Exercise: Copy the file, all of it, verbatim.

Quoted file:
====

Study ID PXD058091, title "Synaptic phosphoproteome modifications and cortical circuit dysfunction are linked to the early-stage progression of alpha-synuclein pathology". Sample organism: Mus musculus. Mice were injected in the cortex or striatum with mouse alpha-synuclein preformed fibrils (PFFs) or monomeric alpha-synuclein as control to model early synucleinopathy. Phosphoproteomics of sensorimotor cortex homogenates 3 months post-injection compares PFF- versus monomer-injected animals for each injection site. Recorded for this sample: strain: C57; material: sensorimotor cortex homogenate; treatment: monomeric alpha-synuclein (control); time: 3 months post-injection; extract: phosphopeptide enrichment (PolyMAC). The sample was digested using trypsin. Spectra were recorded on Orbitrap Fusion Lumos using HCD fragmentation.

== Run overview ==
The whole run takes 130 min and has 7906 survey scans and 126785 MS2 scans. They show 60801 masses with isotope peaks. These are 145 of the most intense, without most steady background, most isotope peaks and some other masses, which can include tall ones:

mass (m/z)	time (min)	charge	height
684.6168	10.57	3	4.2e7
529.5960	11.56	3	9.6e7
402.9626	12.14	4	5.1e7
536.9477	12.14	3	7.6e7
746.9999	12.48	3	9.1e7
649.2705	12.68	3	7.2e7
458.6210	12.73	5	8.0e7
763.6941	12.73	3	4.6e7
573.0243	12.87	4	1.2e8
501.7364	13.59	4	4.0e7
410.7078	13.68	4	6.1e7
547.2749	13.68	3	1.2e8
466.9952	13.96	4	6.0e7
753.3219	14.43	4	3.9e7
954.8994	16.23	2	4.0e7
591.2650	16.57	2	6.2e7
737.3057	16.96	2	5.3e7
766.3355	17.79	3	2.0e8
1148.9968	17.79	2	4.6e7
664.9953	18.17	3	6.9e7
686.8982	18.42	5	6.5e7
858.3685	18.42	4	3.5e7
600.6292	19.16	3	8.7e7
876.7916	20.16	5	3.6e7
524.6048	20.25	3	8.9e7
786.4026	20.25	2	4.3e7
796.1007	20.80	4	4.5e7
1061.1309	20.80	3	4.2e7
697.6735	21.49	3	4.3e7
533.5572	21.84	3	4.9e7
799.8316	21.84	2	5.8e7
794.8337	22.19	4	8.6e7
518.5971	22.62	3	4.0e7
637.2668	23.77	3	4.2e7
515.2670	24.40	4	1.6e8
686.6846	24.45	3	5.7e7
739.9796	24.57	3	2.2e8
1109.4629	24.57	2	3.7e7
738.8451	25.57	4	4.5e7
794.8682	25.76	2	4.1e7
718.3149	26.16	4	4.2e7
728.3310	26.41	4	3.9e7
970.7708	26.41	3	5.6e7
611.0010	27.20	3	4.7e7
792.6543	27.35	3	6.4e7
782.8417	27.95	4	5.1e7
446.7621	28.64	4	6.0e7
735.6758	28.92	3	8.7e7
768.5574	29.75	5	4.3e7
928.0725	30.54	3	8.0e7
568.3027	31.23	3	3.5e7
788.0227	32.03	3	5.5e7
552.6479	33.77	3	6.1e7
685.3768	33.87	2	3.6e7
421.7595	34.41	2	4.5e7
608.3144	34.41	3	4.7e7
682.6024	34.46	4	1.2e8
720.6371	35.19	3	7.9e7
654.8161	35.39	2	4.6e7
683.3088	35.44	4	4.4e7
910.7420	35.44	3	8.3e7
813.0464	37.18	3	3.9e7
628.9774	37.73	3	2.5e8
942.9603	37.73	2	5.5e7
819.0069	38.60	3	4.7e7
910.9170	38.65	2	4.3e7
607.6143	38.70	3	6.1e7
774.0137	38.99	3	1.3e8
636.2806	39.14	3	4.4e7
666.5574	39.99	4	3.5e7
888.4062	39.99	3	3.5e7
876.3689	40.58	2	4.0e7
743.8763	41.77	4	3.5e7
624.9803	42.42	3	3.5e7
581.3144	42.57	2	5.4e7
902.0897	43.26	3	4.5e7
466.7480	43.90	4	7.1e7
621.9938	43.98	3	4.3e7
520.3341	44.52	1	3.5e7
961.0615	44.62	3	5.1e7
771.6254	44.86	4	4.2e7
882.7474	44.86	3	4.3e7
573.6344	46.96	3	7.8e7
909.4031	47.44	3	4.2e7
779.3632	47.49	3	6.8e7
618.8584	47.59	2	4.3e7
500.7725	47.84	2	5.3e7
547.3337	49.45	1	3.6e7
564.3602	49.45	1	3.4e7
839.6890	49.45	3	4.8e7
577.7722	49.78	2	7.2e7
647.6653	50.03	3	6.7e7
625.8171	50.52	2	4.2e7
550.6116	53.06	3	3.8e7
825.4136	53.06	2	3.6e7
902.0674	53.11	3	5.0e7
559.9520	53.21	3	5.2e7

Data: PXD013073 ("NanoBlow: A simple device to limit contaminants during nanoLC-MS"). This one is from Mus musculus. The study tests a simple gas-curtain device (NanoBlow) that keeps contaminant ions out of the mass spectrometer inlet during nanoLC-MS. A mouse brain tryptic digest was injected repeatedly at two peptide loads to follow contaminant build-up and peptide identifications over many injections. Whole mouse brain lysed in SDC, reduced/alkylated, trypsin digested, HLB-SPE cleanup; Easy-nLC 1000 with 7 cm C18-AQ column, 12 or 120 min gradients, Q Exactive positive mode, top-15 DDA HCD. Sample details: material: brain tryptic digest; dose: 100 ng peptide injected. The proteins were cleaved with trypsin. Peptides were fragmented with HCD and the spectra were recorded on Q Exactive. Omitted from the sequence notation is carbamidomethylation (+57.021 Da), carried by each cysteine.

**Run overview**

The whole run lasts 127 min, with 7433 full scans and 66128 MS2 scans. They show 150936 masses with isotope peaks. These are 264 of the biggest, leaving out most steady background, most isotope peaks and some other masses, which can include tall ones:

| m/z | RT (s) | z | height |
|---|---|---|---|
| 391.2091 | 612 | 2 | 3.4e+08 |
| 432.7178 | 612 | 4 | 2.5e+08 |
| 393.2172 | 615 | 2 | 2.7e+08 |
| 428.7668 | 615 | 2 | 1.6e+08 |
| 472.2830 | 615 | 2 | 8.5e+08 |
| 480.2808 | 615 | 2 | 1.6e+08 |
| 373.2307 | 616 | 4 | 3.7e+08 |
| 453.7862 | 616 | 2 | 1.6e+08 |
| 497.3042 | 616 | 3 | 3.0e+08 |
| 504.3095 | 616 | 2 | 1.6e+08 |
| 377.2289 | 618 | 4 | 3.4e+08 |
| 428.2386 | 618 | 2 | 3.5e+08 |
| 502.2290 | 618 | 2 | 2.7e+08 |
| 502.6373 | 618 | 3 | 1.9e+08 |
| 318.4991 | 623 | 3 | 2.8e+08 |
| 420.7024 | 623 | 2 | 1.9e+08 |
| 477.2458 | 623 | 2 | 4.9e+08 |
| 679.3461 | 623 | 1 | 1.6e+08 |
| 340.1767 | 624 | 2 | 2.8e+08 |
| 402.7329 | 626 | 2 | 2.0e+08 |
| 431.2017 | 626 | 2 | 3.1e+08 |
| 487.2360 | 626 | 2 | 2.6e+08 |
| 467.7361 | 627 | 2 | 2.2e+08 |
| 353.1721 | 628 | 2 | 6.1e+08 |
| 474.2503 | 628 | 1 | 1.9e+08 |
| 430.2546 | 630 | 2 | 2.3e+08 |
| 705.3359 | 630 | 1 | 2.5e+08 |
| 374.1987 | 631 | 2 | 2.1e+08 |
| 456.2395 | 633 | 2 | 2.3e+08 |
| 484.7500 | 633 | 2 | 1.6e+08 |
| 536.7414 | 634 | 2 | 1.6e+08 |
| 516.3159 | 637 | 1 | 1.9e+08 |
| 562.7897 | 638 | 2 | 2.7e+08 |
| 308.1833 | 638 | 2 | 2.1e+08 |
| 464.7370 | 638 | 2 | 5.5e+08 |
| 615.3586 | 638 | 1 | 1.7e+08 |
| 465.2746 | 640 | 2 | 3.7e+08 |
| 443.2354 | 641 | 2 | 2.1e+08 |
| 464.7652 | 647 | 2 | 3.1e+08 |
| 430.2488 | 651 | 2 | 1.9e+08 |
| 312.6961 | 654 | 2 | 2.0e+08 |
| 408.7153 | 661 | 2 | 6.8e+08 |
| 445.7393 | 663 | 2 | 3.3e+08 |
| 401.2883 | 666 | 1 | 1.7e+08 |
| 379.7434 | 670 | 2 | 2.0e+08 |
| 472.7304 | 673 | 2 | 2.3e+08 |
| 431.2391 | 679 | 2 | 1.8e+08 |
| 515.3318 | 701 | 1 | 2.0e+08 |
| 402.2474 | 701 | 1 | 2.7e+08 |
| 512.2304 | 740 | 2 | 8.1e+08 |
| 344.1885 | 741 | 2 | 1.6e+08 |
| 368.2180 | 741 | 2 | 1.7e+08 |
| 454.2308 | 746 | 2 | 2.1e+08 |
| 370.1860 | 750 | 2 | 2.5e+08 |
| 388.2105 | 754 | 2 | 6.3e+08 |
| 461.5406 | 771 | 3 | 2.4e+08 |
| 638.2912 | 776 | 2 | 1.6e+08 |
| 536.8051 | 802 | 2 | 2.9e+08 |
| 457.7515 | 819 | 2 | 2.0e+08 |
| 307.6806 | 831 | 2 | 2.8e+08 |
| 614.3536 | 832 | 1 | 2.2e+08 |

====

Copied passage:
Study ID PXD058091, title "Synaptic phosphoproteome modifications and cortical circuit dysfunction are linked to the early-stage progression of alpha-synuclein pathology". Sample organism: Mus musculus. Mice were injected in the cortex or striatum with mouse alpha-synuclein preformed fibrils (PFFs) or monomeric alpha-synuclein as control to model early synucleinopathy. Phosphoproteomics of sensorimotor cortex homogenates 3 months post-injection compares PFF- versus monomer-injected animals for each injection site. Recorded for this sample: strain: C57; material: sensorimotor cortex homogenate; treatment: monomeric alpha-synuclein (control); time: 3 months post-injection; extract: phosphopeptide enrichment (PolyMAC). The sample was digested using trypsin. Spectra were recorded on Orbitrap Fusion Lumos using HCD fragmentation.

== Run overview ==
The whole run takes 130 min and has 7906 survey scans and 126785 MS2 scans. They show 60801 masses with isotope peaks. These are 145 of the most intense, without most steady background, most isotope peaks and some other masses, which can include tall ones:

mass (m/z)	time (min)	charge	height
684.6168	10.57	3	4.2e7
529.5960	11.56	3	9.6e7
402.9626	12.14	4	5.1e7
536.9477	12.14	3	7.6e7
746.9999	12.48	3	9.1e7
649.2705	12.68	3	7.2e7
458.6210	12.73	5	8.0e7
763.6941	12.73	3	4.6e7
573.0243	12.87	4	1.2e8
501.7364	13.59	4	4.0e7
410.7078	13.68	4	6.1e7
547.2749	13.68	3	1.2e8
466.9952	13.96	4	6.0e7
753.3219	14.43	4	3.9e7
954.8994	16.23	2	4.0e7
591.2650	16.57	2	6.2e7
737.3057	16.96	2	5.3e7
766.3355	17.79	3	2.0e8
1148.9968	17.79	2	4.6e7
664.9953	18.17	3	6.9e7
686.8982	18.42	5	6.5e7
858.3685	18.42	4	3.5e7
600.6292	19.16	3	8.7e7
876.7916	20.16	5	3.6e7
524.6048	20.25	3	8.9e7
786.4026	20.25	2	4.3e7
796.1007	20.80	4	4.5e7
1061.1309	20.80	3	4.2e7
697.6735	21.49	3	4.3e7
533.5572	21.84	3	4.9e7
799.8316	21.84	2	5.8e7
794.8337	22.19	4	8.6e7
518.5971	22.62	3	4.0e7
637.2668	23.77	3	4.2e7
515.2670	24.40	4	1.6e8
686.6846	24.45	3	5.7e7
739.9796	24.57	3	2.2e8
1109.4629	24.57	2	3.7e7
738.8451	25.57	4	4.5e7
794.8682	25.76	2	4.1e7
718.3149	26.16	4	4.2e7
728.3310	26.41	4	3.9e7
970.7708	26.41	3	5.6e7
611.0010	27.20	3	4.7e7
792.6543	27.35	3	6.4e7
782.8417	27.95	4	5.1e7
446.7621	28.64	4	6.0e7
735.6758	28.92	3	8.7e7
768.5574	29.75	5	4.3e7
928.0725	30.54	3	8.0e7
568.3027	31.23	3	3.5e7
788.0227	32.03	3	5.5e7
552.6479	33.77	3	6.1e7
685.3768	33.87	2	3.6e7
421.7595	34.41	2	4.5e7
608.3144	34.41	3	4.7e7
682.6024	34.46	4	1.2e8
720.6371	35.19	3	7.9e7
654.8161	35.39	2	4.6e7
683.3088	35.44	4	4.4e7
910.7420	35.44	3	8.3e7
813.0464	37.18	3	3.9e7
628.9774	37.73	3	2.5e8
942.9603	37.73	2	5.5e7
819.0069	38.60	3	4.7e7
910.9170	38.65	2	4.3e7
607.6143	38.70	3	6.1e7
774.0137	38.99	3	1.3e8
636.2806	39.14	3	4.4e7
666.5574	39.99	4	3.5e7
888.4062	39.99	3	3.5e7
876.3689	40.58	2	4.0e7
743.8763	41.77	4	3.5e7
624.9803	42.42	3	3.5e7
581.3144	42.57	2	5.4e7
902.0897	43.26	3	4.5e7
466.7480	43.90	4	7.1e7
621.9938	43.98	3	4.3e7
520.3341	44.52	1	3.5e7
961.0615	44.62	3	5.1e7
771.6254	44.86	4	4.2e7
882.7474	44.86	3	4.3e7
573.6344	46.96	3	7.8e7
909.4031	47.44	3	4.2e7
779.3632	47.49	3	6.8e7
618.8584	47.59	2	4.3e7
500.7725	47.84	2	5.3e7
547.3337	49.45	1	3.6e7
564.3602	49.45	1	3.4e7
839.6890	49.45	3	4.8e7
577.7722	49.78	2	7.2e7
647.6653	50.03	3	6.7e7
625.8171	50.52	2	4.2e7
550.6116	53.06	3	3.8e7
825.4136	53.06	2	3.6e7
902.0674	53.11	3	5.0e7
559.9520	53.21	3	5.2e7

Data: PXD013073 ("NanoBlow: A simple device to limit contaminants during nanoLC-MS"). This one is from Mus musculus. The study tests a simple gas-curtain device (NanoBlow) that keeps contaminant ions out of the mass spectrometer inlet during nanoLC-MS. A mouse brain tryptic digest was injected repeatedly at two peptide loads to follow contaminant build-up and peptide identifications over many injections. Whole mouse brain lysed in SDC, reduced/alkylated, trypsin digested, HLB-SPE cleanup; Easy-nLC 1000 with 7 cm C18-AQ column, 12 or 120 min gradients, Q Exactive positive mode, top-15 DDA HCD. Sample details: material: brain tryptic digest; dose: 100 ng peptide injected. The proteins were cleaved with trypsin. Peptides were fragmented with HCD and the spectra were recorded on Q Exactive. Omitted from the sequence notation is carbamidomethylation (+57.021 Da), carried by each cysteine.

**Run overview**

The whole run lasts 127 min, with 7433 full scans and 66128 MS2 scans. They show 150936 masses with isotope peaks. These are 264 of the biggest, leaving out most steady background, most isotope peaks and some other masses, which can include tall ones:

| m/z | RT (s) | z | height |
|---|---|---|---|
| 391.2091 | 612 | 2 | 3.4e+08 |
| 432.7178 | 612 | 4 | 2.5e+08 |
| 393.2172 | 615 | 2 | 2.7e+08 |
| 428.7668 | 615 | 2 | 1.6e+08 |
| 472.2830 | 615 | 2 | 8.5e+08 |
| 480.2808 | 615 | 2 | 1.6e+08 |
| 373.2307 | 616 | 4 | 3.7e+08 |
| 453.7862 | 616 | 2 | 1.6e+08 |
| 497.3042 | 616 | 3 | 3.0e+08 |
| 504.3095 | 616 | 2 | 1.6e+08 |
| 377.2289 | 618 | 4 | 3.4e+08 |
| 428.2386 | 618 | 2 | 3.5e+08 |
| 502.2290 | 618 | 2 | 2.7e+08 |
| 502.6373 | 618 | 3 | 1.9e+08 |
| 318.4991 | 623 | 3 | 2.8e+08 |
| 420.7024 | 623 | 2 | 1.9e+08 |
| 477.2458 | 623 | 2 | 4.9e+08 |
| 679.3461 | 623 | 1 | 1.6e+08 |
| 340.1767 | 624 | 2 | 2.8e+08 |
| 402.7329 | 626 | 2 | 2.0e+08 |
| 431.2017 | 626 | 2 | 3.1e+08 |
| 487.2360 | 626 | 2 | 2.6e+08 |
| 467.7361 | 627 | 2 | 2.2e+08 |
| 353.1721 | 628 | 2 | 6.1e+08 |
| 474.2503 | 628 | 1 | 1.9e+08 |
| 430.2546 | 630 | 2 | 2.3e+08 |
| 705.3359 | 630 | 1 | 2.5e+08 |
| 374.1987 | 631 | 2 | 2.1e+08 |
| 456.2395 | 633 | 2 | 2.3e+08 |
| 484.7500 | 633 | 2 | 1.6e+08 |
| 536.7414 | 634 | 2 | 1.6e+08 |
| 516.3159 | 637 | 1 | 1.9e+08 |
| 562.7897 | 638 | 2 | 2.7e+08 |
| 308.1833 | 638 | 2 | 2.1e+08 |
| 464.7370 | 638 | 2 | 5.5e+08 |
| 615.3586 | 638 | 1 | 1.7e+08 |
| 465.2746 | 640 | 2 | 3.7e+08 |
| 443.2354 | 641 | 2 | 2.1e+08 |
| 464.7652 | 647 | 2 | 3.1e+08 |
| 430.2488 | 651 | 2 | 1.9e+08 |
| 312.6961 | 654 | 2 | 2.0e+08 |
| 408.7153 | 661 | 2 | 6.8e+08 |
| 445.7393 | 663 | 2 | 3.3e+08 |
| 401.2883 | 666 | 1 | 1.7e+08 |
| 379.7434 | 670 | 2 | 2.0e+08 |
| 472.7304 | 673 | 2 | 2.3e+08 |
| 431.2391 | 679 | 2 | 1.8e+08 |
| 515.3318 | 701 | 1 | 2.0e+08 |
| 402.2474 | 701 | 1 | 2.7e+08 |
| 512.2304 | 740 | 2 | 8.1e+08 |
| 344.1885 | 741 | 2 | 1.6e+08 |
| 368.2180 | 741 | 2 | 1.7e+08 |
| 454.2308 | 746 | 2 | 2.1e+08 |
| 370.1860 | 750 | 2 | 2.5e+08 |
| 388.2105 | 754 | 2 | 6.3e+08 |
| 461.5406 | 771 | 3 | 2.4e+08 |
| 638.2912 | 776 | 2 | 1.6e+08 |
| 536.8051 | 802 | 2 | 2.9e+08 |
| 457.7515 | 819 | 2 | 2.0e+08 |
| 307.6806 | 831 | 2 | 2.8e+08 |
| 614.3536 | 832 | 1 | 2.2e+08 |